GERANIACEAE Pelargonium cv.

 

Pelargonium cv. ‘Lady Mary’ GERANIACEAE

Synonyms: Pelargonium x limoneum Sweet

Common names: English Finger-Bowl Geranium (Hortus) Lemon Geranium (Bailey)

P. x limoneum: A hybrid derived from P. crispum. Lvs. 3-5-lobed, more strongly toothed, less crisped, upper petals bright lilac tinged with purple, dark-veined and spotted with violet in the center, the lower pale lilac, unspotted. Lemon-scented (Hortus Third 1976: 934). P. limoneum: soft foliage has a lemon [Citrus, Rutaceae] or balsam odor. Prob. partly from the pink-fld., lemon-scented P. crispum (Morton 1976: 27). For insect bites and stings, I confess I'm much opposed to DEET. It dissolves my plastic glasses, and once on the skin, it quickly passes through the skin into the bloodstream, where I don't want synthetic chemicals with tongue -twister names. At the Amazonian Center for Environmental Education and Research camp on the Napo River of Peru where I conduct some of my workshops they prohibit any use of DEET. This has nothing to do with its effect on people. They've banned the chemical because it speeds the deterioration of the synthetic fibers that hold up the canopy walkway that meanders through the tree branches, sometimes 100 feet above the forest floor (Duke 1997:290) Something about plants with citrus-like aromatic qualities repels insects. The Citrosa geranium, for example, which has a strong citrus smell, has 30-40% of the repellent power of DEET; crushed lemon thyme [Thymus citriodora, Labiatae] also. You might be able to customize an insect repellent that will also serve as a scent that is pleasing to you. I mean this for men, too; many men's colognes feature citrus scents (Duke 1997:292) Neither taxon nor synonym in GRIN (GRIN 2006)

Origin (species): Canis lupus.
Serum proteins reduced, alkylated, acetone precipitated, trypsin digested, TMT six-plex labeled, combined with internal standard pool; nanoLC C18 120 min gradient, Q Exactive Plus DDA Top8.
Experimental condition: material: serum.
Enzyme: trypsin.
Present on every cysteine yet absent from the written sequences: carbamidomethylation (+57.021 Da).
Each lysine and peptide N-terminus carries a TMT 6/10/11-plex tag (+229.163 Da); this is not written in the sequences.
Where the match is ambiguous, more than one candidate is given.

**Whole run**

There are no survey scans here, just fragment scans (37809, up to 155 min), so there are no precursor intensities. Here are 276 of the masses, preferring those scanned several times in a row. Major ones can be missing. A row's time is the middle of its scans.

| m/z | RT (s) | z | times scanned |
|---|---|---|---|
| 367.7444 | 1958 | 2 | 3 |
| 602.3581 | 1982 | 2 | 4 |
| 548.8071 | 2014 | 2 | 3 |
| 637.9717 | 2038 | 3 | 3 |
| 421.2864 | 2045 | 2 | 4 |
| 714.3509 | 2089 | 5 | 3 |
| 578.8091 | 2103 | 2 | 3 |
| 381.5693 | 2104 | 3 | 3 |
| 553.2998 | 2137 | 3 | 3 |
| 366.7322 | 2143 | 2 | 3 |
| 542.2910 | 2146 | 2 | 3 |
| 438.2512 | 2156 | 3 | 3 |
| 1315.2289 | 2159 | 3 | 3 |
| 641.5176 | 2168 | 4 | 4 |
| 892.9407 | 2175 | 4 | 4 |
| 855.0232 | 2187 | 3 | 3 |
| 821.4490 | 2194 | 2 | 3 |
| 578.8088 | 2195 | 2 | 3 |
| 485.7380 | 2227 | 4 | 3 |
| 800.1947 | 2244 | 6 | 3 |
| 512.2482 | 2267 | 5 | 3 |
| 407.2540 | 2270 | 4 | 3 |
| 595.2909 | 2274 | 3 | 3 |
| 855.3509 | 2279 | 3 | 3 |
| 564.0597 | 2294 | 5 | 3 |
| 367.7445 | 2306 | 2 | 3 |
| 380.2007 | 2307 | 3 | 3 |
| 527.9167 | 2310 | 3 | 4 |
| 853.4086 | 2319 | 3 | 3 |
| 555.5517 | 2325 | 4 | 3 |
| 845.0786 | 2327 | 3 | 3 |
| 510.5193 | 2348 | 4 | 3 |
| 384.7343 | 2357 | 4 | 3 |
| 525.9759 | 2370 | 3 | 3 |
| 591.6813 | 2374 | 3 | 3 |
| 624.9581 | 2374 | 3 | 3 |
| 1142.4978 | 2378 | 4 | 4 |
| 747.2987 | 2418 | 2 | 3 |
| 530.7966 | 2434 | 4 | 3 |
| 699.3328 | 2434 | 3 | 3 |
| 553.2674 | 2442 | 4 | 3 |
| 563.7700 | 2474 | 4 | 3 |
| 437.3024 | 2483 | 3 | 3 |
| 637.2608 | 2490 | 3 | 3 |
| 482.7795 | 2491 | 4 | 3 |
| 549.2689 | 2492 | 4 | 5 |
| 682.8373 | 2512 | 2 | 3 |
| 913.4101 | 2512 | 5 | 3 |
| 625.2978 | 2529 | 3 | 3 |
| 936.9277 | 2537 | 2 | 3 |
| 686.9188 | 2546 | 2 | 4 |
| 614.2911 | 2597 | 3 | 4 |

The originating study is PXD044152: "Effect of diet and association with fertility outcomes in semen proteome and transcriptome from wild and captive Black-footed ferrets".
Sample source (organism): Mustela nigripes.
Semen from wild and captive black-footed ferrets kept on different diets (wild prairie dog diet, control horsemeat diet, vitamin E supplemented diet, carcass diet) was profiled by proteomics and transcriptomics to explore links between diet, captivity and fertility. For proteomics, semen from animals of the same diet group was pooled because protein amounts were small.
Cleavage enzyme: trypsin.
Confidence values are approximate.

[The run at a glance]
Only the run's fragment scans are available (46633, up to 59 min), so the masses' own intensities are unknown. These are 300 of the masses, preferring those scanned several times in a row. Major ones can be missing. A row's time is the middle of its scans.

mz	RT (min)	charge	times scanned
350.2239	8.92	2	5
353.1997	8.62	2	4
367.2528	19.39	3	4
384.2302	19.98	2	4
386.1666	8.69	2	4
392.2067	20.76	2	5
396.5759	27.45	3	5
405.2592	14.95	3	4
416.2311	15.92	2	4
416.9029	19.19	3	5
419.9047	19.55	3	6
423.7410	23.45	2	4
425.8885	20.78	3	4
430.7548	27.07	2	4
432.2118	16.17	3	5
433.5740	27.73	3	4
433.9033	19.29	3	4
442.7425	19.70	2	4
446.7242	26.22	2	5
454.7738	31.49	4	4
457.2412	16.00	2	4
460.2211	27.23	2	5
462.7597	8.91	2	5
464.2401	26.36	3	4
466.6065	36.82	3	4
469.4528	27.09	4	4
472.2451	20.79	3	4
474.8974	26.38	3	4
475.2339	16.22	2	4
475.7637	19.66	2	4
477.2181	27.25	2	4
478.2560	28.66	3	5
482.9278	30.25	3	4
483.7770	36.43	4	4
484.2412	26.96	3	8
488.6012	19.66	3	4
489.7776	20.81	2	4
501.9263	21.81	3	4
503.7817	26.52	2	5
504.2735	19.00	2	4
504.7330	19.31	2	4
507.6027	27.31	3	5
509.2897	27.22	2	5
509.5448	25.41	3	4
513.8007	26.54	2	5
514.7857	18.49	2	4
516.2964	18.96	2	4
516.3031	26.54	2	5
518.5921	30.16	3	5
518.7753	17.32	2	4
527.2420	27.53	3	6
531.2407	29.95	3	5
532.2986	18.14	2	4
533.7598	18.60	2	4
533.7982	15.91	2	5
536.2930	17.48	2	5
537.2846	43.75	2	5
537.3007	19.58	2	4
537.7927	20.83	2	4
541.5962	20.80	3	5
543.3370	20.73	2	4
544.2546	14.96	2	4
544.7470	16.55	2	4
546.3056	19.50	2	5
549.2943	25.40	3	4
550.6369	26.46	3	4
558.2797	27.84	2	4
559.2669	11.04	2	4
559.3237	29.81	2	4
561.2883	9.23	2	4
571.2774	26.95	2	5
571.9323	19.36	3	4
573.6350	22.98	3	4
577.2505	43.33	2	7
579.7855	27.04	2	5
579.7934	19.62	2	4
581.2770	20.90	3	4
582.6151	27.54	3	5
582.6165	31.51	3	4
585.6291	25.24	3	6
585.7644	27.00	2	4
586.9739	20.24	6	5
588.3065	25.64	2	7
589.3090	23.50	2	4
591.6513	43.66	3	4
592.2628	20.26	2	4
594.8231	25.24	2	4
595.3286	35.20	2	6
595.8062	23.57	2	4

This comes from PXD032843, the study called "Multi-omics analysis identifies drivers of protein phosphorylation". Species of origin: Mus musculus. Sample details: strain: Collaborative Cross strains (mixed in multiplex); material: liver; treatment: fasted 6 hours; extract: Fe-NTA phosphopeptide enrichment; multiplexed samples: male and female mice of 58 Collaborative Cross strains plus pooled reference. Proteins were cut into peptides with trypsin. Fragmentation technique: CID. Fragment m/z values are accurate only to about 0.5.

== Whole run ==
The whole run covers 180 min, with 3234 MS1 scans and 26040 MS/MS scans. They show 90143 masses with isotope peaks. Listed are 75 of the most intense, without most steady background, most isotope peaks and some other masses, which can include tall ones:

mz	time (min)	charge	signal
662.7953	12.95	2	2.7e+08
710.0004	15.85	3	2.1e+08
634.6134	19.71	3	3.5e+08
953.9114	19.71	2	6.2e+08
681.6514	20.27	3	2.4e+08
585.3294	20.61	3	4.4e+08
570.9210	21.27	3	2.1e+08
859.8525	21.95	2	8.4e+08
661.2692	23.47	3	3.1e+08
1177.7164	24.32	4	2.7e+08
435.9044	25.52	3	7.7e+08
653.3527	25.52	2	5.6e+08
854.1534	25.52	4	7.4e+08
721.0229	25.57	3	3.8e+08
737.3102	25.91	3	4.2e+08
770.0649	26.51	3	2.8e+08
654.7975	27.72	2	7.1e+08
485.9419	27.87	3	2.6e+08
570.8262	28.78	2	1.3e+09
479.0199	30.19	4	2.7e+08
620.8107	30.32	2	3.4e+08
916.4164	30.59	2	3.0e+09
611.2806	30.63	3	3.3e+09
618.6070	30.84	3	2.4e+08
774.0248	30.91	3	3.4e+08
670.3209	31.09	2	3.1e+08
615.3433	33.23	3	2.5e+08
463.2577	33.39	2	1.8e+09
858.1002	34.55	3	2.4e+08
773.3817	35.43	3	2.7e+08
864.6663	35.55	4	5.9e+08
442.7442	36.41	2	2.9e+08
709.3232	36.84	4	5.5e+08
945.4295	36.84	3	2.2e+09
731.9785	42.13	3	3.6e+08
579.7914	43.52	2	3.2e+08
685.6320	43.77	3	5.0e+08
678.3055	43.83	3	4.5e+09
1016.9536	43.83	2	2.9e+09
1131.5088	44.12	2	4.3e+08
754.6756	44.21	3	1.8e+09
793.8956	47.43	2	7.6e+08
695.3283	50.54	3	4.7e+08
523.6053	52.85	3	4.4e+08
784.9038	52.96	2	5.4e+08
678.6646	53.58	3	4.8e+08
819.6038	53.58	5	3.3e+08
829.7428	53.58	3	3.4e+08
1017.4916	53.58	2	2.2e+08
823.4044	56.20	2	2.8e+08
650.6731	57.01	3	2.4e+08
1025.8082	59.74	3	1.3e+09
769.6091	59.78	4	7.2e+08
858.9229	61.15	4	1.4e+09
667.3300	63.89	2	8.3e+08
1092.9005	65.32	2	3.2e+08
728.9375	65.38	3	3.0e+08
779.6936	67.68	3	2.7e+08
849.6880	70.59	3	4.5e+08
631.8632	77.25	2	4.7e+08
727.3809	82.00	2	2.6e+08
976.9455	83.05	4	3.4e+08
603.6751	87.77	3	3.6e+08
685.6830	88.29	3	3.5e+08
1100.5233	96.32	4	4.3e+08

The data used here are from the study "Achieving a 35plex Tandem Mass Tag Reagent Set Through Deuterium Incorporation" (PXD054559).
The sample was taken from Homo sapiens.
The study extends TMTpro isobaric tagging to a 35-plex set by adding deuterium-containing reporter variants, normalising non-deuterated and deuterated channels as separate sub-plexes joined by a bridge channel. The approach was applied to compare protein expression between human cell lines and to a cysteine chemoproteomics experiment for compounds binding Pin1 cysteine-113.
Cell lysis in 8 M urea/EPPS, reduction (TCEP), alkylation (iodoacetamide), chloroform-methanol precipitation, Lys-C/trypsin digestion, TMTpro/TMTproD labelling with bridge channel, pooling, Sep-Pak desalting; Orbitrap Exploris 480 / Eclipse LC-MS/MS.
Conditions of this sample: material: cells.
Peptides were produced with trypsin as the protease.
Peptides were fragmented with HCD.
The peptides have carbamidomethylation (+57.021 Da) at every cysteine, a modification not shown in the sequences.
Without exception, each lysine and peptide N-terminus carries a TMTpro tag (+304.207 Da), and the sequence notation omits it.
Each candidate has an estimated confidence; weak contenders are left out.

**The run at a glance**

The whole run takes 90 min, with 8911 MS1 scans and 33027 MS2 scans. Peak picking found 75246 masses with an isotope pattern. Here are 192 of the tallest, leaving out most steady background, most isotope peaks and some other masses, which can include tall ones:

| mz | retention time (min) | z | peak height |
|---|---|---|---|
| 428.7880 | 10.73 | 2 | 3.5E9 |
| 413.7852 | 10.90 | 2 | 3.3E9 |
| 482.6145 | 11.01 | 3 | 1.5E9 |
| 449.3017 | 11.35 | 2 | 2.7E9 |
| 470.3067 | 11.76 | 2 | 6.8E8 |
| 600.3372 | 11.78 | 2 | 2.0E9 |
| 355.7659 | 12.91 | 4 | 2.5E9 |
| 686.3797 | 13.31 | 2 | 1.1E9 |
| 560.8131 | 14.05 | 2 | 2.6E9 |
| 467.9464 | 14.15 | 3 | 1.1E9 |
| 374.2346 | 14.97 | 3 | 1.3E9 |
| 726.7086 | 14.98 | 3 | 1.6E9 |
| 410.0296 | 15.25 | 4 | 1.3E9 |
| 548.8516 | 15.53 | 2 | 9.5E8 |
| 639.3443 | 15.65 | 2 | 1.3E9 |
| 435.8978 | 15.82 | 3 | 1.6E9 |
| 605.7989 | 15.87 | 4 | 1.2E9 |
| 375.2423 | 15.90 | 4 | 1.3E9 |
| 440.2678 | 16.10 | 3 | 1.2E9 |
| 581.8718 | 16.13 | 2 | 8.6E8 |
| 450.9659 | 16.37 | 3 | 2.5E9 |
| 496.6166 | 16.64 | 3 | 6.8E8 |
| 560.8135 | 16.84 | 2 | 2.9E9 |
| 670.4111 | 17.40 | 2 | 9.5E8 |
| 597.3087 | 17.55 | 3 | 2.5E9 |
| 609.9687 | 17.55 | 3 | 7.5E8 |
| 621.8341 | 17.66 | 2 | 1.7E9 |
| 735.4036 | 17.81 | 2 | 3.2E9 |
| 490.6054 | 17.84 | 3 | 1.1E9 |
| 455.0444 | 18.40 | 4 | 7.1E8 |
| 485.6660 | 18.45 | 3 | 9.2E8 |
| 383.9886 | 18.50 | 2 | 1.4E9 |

GERANIACEAE Pelargonium denticulatum

 

Pelargonium denticulatum Jacq. GERANIACEAE

Common names: Pine Geranium (Hortus)

S Africa. To 3 ft. Lvs. glabrous & viscid above, pinnately lobed, lobes long, linear, deeply and sharply toothed. Umbels 1-3-fld., calyx spur to 0.3” long, as long as sepals, petals lilac or pink, the upper larger, notched, spotted and veined purple (Hortus Third 1976: 834). Valid species (GRIN 2006)

Pelargonium denticulatum cv. ‘Filicifolium’

Common names: Fern-Leaf Geranium (Hortus)

Lvs. finely divided, lacy (Hortus Third 1976: 834). Taxon not in GRIN (GRIN 2006)




GERANIACEAE Pelargonium echinatum

 

Pelargonium echinatum Curtis GERANIACEAE